Janet Shaw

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Ellen Martha Clancy Stuart (Janet Shaw), actress: born Beatrice, Nebraska 23 January 1919; married 1944 Williard Ilefeldt (marriage dissolved); died Beatrice 15 October 2001.

The actress Janet Shaw once said that she hoped to emulate Bette Davis, but she was never able to rise above the rank of supporting player. She did, though, play one memorable role, when cast by Alfred Hitchcock in his masterly thriller Shadow of a Doubt as the waitress Louise Finch. Her one short scene in the film makes an indelible impression and has given her a place in movie history.

The heroine of the film, Charlie (Teresa Wright), has just had her comfortable middle-class small-town world shattered by the discovery that her beloved uncle (Joseph Cotton) is the notorious "Merry Widow" killer, and he propels her into a seedy cocktail bar, where they are served by a careworn waitress (Shaw) who recognises Charlie. "I was in Charlie's class in school," she explains to the uncle, before telling Charlie, "I sure was surprised to see you come in. I never thought I'd see you here. I've been here two weeks. Lost my job over at Kearn's. I've been in half the restaurants in town." It is the first of two short speeches that Louise has, but her flat, cynical delivery conveys a whole lifetime of disappointment and disillusion. Though Janet Shaw's career was prolific, it was not distinguished, but she will always be remembered for this indelible cameo.

Born Ellen Martha Clancy Stuart in Beatrice, Nebraska, in 1919, she decided at the age of three that she would be an actress after seeing Douglas Fairbanks Snr in Robin Hood. When she was a teenager her family moved to Los Angeles, where she attended Beverly Hills High School and studied acting. At the age of 15, she was signed by Warner Brothers and made her screen début as one of several young hopefuls in the short A Trip Through a Hollywood Studio (1934).

Renamed Janet Shaw by the studio, she then played small roles in films including She Married Her Boss (1935), Confession (1937), Comet Over Broadway (1938), Girls on Probation (1938) and Torchy Blane in Chinatown (1939). Four films in which she featured starred Bette Davis, It's Love I'm After (1937), Jezebel (1938), The Sisters (1938) and The Old Maid (1939), and Shaw stated that her ambition was to be another Davis.

Despite talent and pert prettiness, however, she failed to win major roles, and, after playing small parts at MGM in Escape (1940), Waterloo Bridge (1940) and Johnny Eager (1941), she signed a contract with Universal, where she was to spend seven years as a supporting player – in several of her films she was uncredited, playing anonymous girlfriends or switchboard operators. In 1942 Elyse Knox, scheduled to play a prominent role as a maid who becomes a murder victim in Ford Beebe's intriguing horror mystery Night Monster, became ill, and Universal replaced her with Shaw. Beebe recalled,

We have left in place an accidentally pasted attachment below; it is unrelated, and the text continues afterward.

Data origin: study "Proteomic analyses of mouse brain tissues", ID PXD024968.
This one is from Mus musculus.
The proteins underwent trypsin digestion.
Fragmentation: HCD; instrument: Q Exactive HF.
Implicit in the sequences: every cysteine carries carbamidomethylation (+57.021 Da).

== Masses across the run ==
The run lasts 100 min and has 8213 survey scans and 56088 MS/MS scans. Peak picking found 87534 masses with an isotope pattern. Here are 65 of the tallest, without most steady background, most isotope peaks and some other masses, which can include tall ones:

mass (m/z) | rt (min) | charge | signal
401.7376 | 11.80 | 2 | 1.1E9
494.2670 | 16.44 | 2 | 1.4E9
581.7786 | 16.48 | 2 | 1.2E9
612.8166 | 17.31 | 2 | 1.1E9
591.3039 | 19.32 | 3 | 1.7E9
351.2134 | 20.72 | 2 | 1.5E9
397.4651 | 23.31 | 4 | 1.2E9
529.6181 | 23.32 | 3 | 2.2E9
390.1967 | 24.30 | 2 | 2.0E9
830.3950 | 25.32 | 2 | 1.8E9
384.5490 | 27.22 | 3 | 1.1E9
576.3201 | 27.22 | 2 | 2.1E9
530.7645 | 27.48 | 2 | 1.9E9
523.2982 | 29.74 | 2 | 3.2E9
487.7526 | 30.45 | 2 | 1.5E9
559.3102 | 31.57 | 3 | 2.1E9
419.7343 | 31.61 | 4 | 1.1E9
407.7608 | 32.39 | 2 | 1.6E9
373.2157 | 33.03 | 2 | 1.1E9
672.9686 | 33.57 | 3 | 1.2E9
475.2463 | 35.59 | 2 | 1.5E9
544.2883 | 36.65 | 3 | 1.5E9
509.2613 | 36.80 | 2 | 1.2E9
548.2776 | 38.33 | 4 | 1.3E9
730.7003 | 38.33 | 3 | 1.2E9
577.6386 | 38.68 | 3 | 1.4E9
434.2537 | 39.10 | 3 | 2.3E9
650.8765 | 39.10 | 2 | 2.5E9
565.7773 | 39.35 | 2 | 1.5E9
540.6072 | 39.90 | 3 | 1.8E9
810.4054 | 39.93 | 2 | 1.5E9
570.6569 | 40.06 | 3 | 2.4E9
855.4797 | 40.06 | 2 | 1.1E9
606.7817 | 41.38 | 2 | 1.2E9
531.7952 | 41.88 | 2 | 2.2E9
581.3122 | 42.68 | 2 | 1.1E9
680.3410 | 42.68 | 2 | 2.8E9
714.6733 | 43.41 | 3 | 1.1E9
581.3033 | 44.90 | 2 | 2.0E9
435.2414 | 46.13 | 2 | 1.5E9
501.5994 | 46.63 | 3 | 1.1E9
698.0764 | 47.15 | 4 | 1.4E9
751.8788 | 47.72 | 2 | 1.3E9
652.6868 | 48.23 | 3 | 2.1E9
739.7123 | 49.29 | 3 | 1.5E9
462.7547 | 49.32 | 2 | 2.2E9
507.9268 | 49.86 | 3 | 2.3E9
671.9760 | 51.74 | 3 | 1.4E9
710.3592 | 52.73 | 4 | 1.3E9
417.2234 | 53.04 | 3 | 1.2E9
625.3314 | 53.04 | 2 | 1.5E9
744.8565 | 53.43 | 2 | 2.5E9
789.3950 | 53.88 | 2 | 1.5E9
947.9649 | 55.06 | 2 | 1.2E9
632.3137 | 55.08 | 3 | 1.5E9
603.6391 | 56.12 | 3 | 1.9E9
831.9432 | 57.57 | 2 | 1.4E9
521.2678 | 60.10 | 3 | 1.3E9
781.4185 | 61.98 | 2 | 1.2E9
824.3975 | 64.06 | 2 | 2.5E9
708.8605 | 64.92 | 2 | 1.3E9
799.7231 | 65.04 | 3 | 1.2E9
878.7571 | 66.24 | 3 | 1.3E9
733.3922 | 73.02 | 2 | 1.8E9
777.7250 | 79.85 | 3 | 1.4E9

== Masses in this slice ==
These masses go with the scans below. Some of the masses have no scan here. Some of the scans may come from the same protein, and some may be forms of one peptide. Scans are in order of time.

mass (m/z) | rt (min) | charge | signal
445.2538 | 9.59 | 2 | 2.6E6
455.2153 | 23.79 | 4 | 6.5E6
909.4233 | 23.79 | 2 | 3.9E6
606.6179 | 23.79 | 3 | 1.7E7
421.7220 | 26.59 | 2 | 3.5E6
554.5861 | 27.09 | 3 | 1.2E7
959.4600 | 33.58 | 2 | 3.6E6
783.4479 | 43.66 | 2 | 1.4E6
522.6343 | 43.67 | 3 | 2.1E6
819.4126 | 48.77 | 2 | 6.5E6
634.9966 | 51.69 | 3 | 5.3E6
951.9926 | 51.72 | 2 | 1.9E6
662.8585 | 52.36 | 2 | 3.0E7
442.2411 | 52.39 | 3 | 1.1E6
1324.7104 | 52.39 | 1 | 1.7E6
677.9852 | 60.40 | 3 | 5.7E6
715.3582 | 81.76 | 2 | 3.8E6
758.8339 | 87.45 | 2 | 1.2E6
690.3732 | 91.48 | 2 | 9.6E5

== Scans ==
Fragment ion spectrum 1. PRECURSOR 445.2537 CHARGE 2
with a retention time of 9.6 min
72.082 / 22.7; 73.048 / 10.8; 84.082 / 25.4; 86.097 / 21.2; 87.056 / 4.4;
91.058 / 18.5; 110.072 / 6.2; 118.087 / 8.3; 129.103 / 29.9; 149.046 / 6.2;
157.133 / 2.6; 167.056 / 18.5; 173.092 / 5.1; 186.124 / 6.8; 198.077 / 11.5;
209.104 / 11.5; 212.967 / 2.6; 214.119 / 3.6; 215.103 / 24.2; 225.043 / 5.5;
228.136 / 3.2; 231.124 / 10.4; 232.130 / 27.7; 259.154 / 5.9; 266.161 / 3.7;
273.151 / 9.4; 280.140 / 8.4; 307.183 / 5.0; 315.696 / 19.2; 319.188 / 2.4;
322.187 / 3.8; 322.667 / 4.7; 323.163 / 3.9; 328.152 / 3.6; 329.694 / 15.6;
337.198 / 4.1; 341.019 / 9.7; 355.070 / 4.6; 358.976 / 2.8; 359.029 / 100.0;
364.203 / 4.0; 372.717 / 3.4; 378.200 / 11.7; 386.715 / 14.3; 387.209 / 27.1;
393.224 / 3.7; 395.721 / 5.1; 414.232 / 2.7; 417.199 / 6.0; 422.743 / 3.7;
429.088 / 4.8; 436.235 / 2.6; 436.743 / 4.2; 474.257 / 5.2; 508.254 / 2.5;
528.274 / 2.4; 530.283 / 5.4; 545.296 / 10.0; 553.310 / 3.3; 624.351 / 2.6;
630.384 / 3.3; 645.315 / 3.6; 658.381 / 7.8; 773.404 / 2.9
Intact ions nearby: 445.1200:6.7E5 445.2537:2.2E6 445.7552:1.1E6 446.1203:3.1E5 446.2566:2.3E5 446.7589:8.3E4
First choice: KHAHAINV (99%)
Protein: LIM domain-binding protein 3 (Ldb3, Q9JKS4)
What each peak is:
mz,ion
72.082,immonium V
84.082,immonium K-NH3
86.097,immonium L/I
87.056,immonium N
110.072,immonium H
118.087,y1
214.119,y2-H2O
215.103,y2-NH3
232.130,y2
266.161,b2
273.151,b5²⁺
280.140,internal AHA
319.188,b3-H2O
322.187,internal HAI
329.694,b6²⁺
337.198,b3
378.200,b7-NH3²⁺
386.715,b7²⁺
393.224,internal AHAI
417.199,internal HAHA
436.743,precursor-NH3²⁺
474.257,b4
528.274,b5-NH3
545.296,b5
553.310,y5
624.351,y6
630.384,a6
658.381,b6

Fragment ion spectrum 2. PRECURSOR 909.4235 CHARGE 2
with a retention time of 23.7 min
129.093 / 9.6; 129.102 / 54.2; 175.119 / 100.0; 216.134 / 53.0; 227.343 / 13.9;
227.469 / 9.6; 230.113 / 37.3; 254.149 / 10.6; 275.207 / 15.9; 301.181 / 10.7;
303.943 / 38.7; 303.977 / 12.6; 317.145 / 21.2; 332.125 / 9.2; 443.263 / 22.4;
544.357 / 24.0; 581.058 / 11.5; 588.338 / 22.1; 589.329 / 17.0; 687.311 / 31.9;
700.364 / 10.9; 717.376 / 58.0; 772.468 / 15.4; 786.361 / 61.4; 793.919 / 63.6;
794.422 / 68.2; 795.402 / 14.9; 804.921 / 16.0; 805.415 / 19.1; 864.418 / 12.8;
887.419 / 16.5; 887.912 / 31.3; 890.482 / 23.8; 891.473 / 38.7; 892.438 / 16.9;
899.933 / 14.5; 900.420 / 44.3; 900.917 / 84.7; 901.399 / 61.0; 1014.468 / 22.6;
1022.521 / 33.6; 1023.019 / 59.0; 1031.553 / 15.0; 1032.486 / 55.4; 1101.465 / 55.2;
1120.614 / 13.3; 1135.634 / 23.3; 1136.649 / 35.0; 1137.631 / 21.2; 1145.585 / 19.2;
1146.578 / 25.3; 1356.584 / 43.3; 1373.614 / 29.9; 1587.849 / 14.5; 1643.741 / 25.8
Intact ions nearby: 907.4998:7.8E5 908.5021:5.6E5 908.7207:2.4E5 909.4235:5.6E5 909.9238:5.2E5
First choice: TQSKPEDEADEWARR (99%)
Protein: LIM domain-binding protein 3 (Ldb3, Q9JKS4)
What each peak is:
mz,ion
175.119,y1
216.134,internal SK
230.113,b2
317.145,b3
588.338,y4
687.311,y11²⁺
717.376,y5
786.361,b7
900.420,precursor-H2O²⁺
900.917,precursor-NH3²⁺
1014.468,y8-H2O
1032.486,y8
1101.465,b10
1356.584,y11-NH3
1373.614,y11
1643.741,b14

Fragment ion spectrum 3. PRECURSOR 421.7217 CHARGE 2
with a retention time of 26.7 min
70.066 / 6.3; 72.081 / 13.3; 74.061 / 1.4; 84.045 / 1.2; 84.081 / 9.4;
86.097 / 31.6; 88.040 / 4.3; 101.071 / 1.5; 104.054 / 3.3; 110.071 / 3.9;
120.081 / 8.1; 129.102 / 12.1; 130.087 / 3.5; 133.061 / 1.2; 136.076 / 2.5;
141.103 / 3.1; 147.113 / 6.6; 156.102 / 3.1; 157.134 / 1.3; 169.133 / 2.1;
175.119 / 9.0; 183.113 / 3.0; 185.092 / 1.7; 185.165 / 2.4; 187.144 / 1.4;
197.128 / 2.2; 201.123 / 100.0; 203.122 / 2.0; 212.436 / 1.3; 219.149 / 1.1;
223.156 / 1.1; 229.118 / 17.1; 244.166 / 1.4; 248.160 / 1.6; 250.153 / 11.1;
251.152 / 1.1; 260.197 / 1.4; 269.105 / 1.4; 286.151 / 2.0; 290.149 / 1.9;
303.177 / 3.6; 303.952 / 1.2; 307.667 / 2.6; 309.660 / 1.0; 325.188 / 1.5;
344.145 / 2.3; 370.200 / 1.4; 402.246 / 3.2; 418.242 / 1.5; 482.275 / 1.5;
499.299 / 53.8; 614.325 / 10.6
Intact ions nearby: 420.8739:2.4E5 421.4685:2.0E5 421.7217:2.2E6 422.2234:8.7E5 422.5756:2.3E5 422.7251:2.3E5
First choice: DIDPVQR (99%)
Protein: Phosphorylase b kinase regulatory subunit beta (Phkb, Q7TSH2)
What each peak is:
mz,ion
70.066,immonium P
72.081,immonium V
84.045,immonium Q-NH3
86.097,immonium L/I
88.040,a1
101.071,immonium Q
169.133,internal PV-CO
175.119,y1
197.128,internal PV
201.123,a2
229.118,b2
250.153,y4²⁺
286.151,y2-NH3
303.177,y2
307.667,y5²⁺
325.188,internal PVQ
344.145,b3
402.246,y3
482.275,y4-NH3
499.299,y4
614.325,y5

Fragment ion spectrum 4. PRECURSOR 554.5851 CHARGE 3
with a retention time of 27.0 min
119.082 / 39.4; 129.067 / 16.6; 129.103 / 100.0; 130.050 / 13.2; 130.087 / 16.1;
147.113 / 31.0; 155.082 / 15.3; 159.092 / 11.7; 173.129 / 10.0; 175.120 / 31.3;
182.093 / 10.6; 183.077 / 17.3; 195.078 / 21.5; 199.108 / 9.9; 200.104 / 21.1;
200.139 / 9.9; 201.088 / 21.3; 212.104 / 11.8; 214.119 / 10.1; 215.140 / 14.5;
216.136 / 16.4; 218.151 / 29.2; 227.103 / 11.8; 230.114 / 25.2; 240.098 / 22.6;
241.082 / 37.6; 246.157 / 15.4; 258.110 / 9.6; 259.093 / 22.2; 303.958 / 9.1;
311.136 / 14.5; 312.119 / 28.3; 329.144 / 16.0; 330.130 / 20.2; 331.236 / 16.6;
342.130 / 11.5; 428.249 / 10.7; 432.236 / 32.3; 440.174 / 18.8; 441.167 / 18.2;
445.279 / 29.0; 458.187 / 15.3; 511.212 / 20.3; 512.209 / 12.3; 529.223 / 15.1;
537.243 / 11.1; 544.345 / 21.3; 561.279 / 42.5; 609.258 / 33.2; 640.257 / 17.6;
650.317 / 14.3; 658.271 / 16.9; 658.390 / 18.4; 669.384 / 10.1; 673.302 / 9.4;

Hitchcock, who was also making a picture on the lot, screened a rough cut because he was interested in Janet Shaw for a part in his film.

The result was to be Shaw's most memorable role, Louise in Shadow of a Doubt (1943). When she spies a valuable ring (the evidence of guilt that Charlie has uncovered) on the table shared by Charlie and her uncle, she picks it up admiringly. "Ain't it beautiful," she says wistfully, adding,

I'd just die for a ring like that. Yes sir, for a ring like that I'd just about die. I love jewellery, real jewellery. Notice I didn't even have to ask if it was real. You can tell. I can.

At the time, Shaw's performance went almost unnoticed amid the film's general brilliance and fine cast, and it failed to increase her stature at the studio, where she continued to play minor roles in such films as Hers to Hold (1943), Ladies Courageous (1944), Moon Over Las Vegas (1944) and Hi, Good Lookin' (1944). She was leading lady to Tex Ritter in the western Arizona Trail (1944), and had a good role in the serial Jungle Raiders (1945) with Kane Richmond and Veda Ann Borg. Shaw also featured in two Charlie Chan films made by Monogram.

In The Scarlet Clue (1945) she was a radio actress killed by a poisoned cigarette, and in Dark Alibi (1946) she was a typist run down by a truck. She gave an impressive performance in Robert Siodmak's heavy drama Time Out of Mind (1947), the Hollywood début of the British actress Phyllis Calvert, but the film was a failure and ended Shaw's stay at Universal. Her final film was Prehistoric Women (1950).

Briefly married to an Army Air Force lieutenant, she lived in Los Angeles until 1994, when she returned to her home town of Beatrice.

Tom Vallance